Over 41% of NSAIDs Prescriptions “Unnecessary”

NSAIDs Use in U.S. Accounts for 7,600 Deaths and 76,000 Hospitalizations Every Year A recent Canadian study presented in the Annals of Internal Medicine1 discovered that “unnecessary prescriptions for NSAIDs or other drugs were written during 41.7% of visits.” In addition, “gastropathy related to NSAID use was correctly diagnosed in 93.4% of visits and was acceptably managed in 77.4% of visits.”

Approximately 70 million non-steroidal anti-inflammatory drug (NSAID) prescriptions are dispensed every year in the U.S. And every year in the U.S., an estimated 7,600 people (mostly the elderly) die from the effects of NSAIDs: gastrointestinal bleeding and perforation (one death for every 9,210 prescriptions). Another 76,000 end up in the hospital (one hospitalization for every 921 prescriptions).

In addition, “NSAID-related gastrointestinal side effects account for one third of the cost for arthritis therapy.” Obviously, these risk factors increase for patients receiving multiple prescriptions.

To determine the extent of unnecessary NSAID prescribing, researchers used standardized elderly arthritic patients who visited the offices of 112 medical physician volunteers. The MDs were blinded as to who the standardized patients were. Each physician saw two to four patients over a 6-8 month period.

The physicians varied by specialty: · 33 community-based general practitioners · 24 academically affiliated general practitioners · 32 family medicine residents · 23 internal medicine residents

In the first part of the study, standardized patients made their visits complaining of chronic hip pain. For this part of the study, 139 blinded visits were made. In each case, the management decisions of the particular MD for the particular standardized patient were graded: optimal, acceptable, suboptimal or unsafe.

This is how the scores fell: Quality of Management Visits (%) Optimal 58.3 Acceptable 0.0 Suboptimal 19.4 Unsafe 22.3

The study also revealed other interesting tendencies:

“Slightly more than half of patients (51.9%) who were prescribed an NSAID were not prescribed gastroprotective therapy, despite the history of peptic ulcer disease and intolerance of acetylsalicylic acid. “Nonpharmacologic therapy was recommended in 34.5% of visits; the most commonly recommended therapies were physiotherapy and non-weight-bearing exercise. “Nonpharmacologic therapy was less likely to be recommended in visits during which an NSAID was prescribed (nondrug therapy was recommended in 21% of visits) than in visits during which either acetaminophen (nondrug therapy was recommended in 48.9% of visits) or no drug (nondrug therapy was recommended in 33.3% of visits) was prescribed (P=0.02; chi-square test).”

In the second part of the study, “137 blinded visits were completed for the case of NSAID-related gastropathy.” Using the same scale, the visits were graded as follows: Quality of Management Visits Optimal 11.7% Acceptable 65.7% Suboptimal 13.1% Unsafe 9.5%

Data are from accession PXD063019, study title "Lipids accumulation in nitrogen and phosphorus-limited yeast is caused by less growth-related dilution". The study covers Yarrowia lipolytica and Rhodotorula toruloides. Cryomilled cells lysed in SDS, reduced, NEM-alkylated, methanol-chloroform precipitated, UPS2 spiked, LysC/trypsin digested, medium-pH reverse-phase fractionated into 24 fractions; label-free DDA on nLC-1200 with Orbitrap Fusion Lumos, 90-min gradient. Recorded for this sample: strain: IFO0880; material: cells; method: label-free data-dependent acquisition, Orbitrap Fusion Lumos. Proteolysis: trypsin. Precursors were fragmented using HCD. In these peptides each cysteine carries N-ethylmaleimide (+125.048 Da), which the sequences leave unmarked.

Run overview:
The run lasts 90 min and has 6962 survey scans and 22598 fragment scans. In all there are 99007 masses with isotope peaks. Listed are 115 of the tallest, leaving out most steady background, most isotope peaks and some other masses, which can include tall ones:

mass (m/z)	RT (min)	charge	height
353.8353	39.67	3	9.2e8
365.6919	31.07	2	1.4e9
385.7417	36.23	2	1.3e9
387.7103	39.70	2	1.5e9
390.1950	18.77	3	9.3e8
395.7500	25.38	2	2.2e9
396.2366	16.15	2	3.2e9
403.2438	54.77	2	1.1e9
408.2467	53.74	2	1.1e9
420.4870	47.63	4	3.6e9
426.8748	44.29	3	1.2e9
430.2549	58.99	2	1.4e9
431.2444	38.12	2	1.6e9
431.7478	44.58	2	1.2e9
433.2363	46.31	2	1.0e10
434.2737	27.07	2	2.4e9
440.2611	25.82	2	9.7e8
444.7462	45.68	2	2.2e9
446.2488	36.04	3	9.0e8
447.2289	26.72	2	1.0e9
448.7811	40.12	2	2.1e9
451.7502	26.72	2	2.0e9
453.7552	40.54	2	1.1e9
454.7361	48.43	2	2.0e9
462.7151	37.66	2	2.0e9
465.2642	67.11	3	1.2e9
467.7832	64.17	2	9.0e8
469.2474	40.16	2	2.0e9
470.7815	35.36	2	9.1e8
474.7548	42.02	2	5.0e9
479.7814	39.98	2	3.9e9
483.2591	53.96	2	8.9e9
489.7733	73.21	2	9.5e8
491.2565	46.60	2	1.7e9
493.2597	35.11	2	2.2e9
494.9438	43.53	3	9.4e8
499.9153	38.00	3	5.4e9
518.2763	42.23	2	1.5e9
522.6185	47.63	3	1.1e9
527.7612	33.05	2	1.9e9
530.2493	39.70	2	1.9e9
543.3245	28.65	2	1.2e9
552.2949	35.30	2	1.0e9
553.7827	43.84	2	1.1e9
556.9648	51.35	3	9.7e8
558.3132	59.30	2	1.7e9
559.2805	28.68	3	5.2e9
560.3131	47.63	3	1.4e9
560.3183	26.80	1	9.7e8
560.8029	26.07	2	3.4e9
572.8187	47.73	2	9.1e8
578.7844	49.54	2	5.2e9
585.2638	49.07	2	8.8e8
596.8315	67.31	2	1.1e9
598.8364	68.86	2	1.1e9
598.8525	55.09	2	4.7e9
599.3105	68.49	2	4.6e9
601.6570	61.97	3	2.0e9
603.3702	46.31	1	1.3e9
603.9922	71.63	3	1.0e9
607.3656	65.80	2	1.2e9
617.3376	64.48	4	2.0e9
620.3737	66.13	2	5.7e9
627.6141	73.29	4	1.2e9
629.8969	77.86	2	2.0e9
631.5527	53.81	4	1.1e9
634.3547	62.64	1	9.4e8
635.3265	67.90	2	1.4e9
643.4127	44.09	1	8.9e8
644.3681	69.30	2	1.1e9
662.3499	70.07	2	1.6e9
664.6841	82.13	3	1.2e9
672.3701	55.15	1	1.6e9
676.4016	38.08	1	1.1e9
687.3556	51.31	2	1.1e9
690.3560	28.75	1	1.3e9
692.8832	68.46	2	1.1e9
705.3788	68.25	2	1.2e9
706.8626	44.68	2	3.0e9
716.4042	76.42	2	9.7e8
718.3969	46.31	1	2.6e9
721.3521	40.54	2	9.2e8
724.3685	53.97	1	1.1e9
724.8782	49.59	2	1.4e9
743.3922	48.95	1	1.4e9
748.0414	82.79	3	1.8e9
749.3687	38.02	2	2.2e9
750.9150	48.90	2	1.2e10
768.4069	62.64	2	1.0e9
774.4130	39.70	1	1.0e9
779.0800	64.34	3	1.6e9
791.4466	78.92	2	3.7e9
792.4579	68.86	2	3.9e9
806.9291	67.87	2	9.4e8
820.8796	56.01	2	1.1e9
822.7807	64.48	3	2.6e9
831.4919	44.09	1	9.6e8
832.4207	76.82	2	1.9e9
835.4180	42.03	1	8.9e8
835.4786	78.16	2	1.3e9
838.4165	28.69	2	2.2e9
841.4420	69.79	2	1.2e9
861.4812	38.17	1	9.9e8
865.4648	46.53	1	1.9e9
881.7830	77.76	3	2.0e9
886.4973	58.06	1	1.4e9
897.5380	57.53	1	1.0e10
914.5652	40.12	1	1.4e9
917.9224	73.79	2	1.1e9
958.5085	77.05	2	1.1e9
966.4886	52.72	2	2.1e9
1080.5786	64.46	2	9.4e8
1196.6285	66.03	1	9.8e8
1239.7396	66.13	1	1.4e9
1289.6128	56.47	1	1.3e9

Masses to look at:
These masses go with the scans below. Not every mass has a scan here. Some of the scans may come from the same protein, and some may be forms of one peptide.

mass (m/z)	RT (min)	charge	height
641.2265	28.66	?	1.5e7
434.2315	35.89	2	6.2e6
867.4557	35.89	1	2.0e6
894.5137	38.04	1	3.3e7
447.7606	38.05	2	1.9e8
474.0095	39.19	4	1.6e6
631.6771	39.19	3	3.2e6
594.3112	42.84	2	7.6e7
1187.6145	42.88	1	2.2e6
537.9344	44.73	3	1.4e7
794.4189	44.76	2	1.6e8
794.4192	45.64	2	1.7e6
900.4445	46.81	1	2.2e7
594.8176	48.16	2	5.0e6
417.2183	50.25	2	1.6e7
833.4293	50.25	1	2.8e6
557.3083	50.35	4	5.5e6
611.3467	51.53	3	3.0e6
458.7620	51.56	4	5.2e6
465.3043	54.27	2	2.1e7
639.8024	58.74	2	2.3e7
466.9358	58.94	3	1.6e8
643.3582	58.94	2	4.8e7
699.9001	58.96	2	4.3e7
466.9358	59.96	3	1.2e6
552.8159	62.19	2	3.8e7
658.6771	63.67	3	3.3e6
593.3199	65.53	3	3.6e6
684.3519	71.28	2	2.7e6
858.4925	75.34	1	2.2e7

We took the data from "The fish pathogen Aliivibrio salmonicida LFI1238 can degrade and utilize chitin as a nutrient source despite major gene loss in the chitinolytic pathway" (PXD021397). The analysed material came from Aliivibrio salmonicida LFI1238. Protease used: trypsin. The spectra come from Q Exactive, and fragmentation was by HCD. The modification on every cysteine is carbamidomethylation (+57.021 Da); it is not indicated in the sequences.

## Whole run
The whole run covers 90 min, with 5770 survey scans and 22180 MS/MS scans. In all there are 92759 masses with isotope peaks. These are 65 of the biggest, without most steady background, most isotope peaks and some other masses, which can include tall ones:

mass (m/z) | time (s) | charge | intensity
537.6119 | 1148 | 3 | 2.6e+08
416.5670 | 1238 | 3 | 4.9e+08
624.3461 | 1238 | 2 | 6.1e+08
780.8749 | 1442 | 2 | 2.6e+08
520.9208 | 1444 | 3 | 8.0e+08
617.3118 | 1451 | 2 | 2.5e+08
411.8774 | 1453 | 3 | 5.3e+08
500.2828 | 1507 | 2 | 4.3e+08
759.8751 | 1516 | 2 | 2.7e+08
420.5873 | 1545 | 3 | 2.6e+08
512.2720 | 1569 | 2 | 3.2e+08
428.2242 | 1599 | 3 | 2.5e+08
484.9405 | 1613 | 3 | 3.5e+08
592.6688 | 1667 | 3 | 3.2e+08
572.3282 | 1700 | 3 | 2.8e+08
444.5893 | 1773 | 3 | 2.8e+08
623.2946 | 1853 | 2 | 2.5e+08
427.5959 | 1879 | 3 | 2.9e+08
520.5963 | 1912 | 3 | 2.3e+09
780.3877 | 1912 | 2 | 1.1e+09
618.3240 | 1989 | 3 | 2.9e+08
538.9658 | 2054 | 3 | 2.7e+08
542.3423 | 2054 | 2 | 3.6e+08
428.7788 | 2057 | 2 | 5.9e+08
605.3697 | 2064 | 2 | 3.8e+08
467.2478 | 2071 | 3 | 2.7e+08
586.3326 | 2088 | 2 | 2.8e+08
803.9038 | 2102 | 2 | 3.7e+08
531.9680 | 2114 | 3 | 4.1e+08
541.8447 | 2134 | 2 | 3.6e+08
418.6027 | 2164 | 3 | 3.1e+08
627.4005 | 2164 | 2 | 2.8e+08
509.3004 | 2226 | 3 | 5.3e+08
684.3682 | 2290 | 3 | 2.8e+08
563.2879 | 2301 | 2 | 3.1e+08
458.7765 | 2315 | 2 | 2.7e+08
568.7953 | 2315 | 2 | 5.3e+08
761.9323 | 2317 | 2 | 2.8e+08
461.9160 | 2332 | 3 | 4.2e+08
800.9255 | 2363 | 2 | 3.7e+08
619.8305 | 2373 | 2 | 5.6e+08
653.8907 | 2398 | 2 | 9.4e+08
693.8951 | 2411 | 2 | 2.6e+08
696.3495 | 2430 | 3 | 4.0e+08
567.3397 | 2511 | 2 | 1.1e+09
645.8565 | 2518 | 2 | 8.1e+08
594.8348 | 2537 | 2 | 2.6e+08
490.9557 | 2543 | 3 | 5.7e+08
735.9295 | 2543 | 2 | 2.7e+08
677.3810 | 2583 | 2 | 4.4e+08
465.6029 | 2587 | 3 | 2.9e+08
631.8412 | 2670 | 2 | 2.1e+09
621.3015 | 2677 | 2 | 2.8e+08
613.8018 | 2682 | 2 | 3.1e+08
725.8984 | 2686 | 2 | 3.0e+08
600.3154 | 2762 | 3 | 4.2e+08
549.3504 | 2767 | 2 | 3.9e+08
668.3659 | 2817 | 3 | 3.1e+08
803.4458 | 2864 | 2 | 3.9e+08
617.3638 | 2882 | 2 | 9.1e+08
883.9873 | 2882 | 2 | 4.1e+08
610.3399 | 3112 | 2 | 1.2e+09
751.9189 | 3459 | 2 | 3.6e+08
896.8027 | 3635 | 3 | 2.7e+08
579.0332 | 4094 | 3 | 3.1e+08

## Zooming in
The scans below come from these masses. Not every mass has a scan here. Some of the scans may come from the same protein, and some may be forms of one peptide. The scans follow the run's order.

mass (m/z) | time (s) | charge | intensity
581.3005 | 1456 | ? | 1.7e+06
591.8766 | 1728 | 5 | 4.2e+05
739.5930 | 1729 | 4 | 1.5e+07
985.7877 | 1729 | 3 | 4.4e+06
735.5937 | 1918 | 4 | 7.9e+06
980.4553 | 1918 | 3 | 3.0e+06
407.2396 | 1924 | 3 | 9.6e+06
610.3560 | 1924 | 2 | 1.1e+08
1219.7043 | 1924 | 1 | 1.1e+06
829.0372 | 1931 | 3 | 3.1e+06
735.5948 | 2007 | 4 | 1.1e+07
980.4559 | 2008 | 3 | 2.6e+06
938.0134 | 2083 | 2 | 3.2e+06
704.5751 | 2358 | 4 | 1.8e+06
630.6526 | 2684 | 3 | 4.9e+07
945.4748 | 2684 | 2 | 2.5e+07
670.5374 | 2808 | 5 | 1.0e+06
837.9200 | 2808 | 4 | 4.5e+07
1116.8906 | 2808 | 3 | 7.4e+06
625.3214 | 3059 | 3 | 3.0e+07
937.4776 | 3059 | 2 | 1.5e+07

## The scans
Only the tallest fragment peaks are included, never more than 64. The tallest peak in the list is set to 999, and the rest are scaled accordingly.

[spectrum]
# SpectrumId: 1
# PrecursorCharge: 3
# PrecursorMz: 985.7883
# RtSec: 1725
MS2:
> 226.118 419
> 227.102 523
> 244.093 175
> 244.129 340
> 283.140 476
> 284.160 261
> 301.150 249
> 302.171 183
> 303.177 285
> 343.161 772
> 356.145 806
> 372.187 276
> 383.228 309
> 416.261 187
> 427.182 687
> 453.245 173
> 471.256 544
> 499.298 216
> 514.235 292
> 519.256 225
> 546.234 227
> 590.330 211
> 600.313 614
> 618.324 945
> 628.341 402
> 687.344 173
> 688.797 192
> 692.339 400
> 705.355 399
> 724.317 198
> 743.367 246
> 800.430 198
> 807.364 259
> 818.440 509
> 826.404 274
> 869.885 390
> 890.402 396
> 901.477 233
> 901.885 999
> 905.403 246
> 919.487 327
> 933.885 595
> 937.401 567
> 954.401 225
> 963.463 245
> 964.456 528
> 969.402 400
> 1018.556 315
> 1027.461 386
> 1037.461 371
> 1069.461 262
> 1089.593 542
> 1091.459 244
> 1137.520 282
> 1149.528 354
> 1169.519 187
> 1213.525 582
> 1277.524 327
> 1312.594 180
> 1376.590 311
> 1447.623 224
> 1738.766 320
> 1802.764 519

Again, some interesting observations by the investigators:

“The main difference between academic general practitioners and internal medicine residents was in the likelihood that they would prescribe an NSAID (residents, 58% of visits; academic physicians, 25% of visits), not in whether they would prescribe gastroprotective therapy with an NSAID. “The likelihood of obtaining a relevant history was increased by threefold to fourfold during visits that lasted longer than 15 minutes.”

“Practice style” appeared to have a significant effect on the quality and type of care patients receive: “Practice style also seems to influence drug prescribing. Shorter visits are associated with higher prescribing rates and more inappropriate prescribing. Moreover, a controversial Canadian study found that general practitioners who saw more patients per day and billed for more services per patient were more likely to prescribe NSAIDs and other drugs, and that higher rates of NSAID prescribing were associated with higher rates of hospitalization and death. These researchers speculated that physicians who prescribed more medication spent less time with their patients and delivered worse quality of care; as a result, their patients were sicker.”

The results of this study are important to patients who may ultimately see a medical physician for conditions that are likely to be addressed by a prescription. But these results may be understated: “Our results probably underestimate the extent of unnecessary NSAID prescribing because physicians who refuse to participate in studies of medical practice have been shown to have lower examination scores than those who participate, and lower examination scores have been linked to higher rates of NSAID prescribing.”

1. Tamblyn R, Berkson L, Dauphinee WD, et al. Unnecessary prescribing of NSAIDs and the management of NSAID-related gastropathy in medical practice. Ann Intern Med, 1997;127:429-438.